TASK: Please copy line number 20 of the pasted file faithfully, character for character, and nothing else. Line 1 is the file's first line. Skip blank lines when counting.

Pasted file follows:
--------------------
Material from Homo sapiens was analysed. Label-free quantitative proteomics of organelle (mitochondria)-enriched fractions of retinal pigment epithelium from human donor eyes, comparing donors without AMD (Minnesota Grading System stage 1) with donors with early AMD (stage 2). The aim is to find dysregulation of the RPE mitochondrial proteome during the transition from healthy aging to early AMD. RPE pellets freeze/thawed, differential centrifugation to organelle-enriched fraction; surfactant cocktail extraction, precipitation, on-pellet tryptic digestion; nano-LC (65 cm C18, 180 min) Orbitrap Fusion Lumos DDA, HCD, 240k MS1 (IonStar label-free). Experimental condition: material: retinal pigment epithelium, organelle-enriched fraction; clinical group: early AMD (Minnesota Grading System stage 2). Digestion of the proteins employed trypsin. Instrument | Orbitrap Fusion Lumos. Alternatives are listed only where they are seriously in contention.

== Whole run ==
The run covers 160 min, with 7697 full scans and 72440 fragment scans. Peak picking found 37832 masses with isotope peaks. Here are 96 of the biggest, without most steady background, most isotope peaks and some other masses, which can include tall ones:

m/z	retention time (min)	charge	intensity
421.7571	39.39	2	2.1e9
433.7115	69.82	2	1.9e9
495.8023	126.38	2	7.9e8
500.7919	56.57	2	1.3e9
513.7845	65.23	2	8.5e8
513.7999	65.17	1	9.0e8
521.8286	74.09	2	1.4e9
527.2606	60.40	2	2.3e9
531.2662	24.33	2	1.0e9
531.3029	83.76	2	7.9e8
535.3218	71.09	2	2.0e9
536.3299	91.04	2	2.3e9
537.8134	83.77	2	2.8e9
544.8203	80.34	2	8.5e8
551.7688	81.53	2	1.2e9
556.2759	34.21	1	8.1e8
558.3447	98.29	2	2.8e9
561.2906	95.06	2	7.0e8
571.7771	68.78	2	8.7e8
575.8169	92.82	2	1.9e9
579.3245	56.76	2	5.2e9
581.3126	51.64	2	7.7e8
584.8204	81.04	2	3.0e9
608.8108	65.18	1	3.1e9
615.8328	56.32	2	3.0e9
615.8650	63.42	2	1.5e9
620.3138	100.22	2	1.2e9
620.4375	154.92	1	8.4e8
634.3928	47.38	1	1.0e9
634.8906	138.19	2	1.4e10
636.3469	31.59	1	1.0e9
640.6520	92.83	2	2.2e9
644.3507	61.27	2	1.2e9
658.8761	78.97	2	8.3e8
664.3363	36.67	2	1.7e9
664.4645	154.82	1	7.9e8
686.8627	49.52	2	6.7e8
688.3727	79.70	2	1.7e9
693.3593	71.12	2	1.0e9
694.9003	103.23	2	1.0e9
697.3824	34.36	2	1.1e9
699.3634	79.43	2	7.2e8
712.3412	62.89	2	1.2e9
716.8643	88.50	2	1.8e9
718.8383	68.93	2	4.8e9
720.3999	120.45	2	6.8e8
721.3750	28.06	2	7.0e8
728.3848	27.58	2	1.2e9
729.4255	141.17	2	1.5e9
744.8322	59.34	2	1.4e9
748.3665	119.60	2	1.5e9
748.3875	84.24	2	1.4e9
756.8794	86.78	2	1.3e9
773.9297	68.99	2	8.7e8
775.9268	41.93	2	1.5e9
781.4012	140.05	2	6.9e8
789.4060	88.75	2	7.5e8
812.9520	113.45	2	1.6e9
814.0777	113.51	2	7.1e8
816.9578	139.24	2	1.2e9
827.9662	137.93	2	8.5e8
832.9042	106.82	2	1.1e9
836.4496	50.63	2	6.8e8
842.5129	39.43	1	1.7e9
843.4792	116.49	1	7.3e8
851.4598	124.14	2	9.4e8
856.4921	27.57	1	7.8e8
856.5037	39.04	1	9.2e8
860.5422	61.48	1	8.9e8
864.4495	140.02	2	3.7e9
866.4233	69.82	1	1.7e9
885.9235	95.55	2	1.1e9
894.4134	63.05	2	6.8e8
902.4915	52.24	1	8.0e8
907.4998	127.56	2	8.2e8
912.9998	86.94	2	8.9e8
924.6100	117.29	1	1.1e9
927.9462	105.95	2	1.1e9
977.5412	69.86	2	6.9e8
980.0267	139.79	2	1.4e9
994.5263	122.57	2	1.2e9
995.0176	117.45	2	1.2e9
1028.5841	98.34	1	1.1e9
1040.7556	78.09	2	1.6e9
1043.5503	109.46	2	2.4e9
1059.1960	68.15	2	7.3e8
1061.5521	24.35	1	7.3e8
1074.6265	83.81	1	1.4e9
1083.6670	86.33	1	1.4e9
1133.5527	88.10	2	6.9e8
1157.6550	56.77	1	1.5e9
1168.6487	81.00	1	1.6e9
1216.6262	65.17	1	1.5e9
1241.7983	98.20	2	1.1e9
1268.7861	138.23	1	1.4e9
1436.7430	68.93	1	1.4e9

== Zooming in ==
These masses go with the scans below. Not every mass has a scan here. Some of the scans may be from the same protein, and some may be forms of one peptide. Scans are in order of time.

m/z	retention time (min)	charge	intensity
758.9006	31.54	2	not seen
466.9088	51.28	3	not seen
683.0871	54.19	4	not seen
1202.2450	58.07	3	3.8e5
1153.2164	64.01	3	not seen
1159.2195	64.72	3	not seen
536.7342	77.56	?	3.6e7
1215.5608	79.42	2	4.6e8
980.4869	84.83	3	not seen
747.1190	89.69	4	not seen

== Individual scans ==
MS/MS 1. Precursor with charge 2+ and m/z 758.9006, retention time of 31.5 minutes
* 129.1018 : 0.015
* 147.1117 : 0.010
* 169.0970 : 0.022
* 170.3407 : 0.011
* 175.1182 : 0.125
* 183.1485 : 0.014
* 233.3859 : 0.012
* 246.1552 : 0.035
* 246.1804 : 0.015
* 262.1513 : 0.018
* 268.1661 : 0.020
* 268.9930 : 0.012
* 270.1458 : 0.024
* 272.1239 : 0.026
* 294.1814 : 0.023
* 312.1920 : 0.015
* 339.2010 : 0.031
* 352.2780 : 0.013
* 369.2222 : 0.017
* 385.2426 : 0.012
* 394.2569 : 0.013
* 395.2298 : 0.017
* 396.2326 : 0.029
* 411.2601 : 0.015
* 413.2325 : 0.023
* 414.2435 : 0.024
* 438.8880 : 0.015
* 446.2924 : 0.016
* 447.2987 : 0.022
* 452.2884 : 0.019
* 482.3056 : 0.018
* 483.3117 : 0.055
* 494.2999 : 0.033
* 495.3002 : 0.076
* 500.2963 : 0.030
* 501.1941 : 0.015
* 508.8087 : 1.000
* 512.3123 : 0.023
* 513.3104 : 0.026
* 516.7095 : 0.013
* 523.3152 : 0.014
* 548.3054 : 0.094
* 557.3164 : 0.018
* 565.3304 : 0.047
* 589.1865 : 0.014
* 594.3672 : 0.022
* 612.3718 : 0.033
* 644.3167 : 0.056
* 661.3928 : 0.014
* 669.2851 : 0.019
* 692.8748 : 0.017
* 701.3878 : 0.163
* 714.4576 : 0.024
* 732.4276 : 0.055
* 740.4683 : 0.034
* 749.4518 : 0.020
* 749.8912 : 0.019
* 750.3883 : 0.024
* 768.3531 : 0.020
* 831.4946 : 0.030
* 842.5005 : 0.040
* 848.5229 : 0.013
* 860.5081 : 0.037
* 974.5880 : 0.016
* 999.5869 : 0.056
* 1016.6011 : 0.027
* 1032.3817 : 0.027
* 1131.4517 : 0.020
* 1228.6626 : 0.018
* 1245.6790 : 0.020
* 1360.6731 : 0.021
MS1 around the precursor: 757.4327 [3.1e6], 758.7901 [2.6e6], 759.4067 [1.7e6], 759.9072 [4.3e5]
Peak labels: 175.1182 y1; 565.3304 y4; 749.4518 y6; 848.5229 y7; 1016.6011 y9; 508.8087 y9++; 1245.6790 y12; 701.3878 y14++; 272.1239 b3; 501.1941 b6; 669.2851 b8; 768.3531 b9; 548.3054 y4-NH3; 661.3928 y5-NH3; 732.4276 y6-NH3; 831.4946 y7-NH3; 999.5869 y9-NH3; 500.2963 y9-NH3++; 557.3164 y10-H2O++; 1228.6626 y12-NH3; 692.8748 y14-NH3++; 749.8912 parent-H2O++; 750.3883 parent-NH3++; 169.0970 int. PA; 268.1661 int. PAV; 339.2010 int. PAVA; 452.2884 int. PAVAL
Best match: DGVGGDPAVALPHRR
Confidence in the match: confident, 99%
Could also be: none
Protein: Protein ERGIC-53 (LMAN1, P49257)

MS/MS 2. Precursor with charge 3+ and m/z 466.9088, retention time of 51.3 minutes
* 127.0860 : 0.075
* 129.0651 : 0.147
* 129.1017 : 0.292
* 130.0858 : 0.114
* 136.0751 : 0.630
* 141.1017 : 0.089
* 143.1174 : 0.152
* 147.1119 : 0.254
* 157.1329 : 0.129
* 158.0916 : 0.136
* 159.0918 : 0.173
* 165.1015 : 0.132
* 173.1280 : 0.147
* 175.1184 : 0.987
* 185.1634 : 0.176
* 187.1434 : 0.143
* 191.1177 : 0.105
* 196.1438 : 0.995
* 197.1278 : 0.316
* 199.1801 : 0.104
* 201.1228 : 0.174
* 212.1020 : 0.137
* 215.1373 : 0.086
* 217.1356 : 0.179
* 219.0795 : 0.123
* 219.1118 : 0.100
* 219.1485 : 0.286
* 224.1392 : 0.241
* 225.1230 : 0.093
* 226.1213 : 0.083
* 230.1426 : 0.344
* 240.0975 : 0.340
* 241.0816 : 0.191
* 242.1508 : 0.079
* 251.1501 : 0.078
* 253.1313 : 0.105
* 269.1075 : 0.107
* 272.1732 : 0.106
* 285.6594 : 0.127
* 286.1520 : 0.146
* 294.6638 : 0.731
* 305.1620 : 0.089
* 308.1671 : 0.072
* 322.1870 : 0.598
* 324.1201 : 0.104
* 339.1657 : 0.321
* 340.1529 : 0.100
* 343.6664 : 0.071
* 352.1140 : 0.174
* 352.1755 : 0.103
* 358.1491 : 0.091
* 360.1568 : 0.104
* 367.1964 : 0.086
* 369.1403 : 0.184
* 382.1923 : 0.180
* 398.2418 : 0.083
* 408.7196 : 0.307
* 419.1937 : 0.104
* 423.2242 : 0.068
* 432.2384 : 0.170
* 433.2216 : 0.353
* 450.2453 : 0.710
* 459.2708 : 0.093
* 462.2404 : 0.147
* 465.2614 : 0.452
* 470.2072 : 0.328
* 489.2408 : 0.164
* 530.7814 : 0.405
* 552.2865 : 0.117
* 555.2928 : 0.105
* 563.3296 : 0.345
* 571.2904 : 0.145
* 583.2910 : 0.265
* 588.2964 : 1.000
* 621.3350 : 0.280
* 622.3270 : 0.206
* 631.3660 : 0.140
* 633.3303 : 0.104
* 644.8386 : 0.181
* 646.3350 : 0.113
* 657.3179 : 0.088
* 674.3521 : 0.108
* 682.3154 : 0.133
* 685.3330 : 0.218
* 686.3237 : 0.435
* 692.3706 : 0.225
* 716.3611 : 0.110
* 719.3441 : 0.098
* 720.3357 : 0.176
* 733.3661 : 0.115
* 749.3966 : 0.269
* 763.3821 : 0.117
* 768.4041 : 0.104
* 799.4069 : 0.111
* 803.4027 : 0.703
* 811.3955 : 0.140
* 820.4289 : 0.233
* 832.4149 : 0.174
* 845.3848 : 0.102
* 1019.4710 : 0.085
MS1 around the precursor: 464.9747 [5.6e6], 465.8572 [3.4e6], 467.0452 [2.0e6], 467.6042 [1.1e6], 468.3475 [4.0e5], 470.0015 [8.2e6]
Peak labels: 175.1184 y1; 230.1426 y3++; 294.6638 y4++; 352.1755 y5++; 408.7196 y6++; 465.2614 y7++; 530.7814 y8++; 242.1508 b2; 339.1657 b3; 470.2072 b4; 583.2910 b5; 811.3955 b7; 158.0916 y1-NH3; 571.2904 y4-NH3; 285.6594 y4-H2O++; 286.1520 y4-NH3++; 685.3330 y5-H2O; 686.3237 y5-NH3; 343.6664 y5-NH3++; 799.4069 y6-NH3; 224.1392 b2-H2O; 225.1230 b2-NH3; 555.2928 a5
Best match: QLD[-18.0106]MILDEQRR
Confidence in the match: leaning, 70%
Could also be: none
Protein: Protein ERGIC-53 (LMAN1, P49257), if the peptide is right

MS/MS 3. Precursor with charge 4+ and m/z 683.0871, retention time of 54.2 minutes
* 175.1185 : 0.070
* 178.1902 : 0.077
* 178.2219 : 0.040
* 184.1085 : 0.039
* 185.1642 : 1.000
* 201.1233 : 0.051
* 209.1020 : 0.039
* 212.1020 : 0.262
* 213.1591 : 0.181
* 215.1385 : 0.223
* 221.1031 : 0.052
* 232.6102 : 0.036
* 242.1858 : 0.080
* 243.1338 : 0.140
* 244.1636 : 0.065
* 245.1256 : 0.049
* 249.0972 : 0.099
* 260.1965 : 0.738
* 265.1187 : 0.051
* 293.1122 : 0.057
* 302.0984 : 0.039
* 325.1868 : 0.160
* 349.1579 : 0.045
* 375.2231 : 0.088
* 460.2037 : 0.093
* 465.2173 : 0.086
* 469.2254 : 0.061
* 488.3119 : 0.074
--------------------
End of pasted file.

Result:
556.2759	34.21	1	8.1e8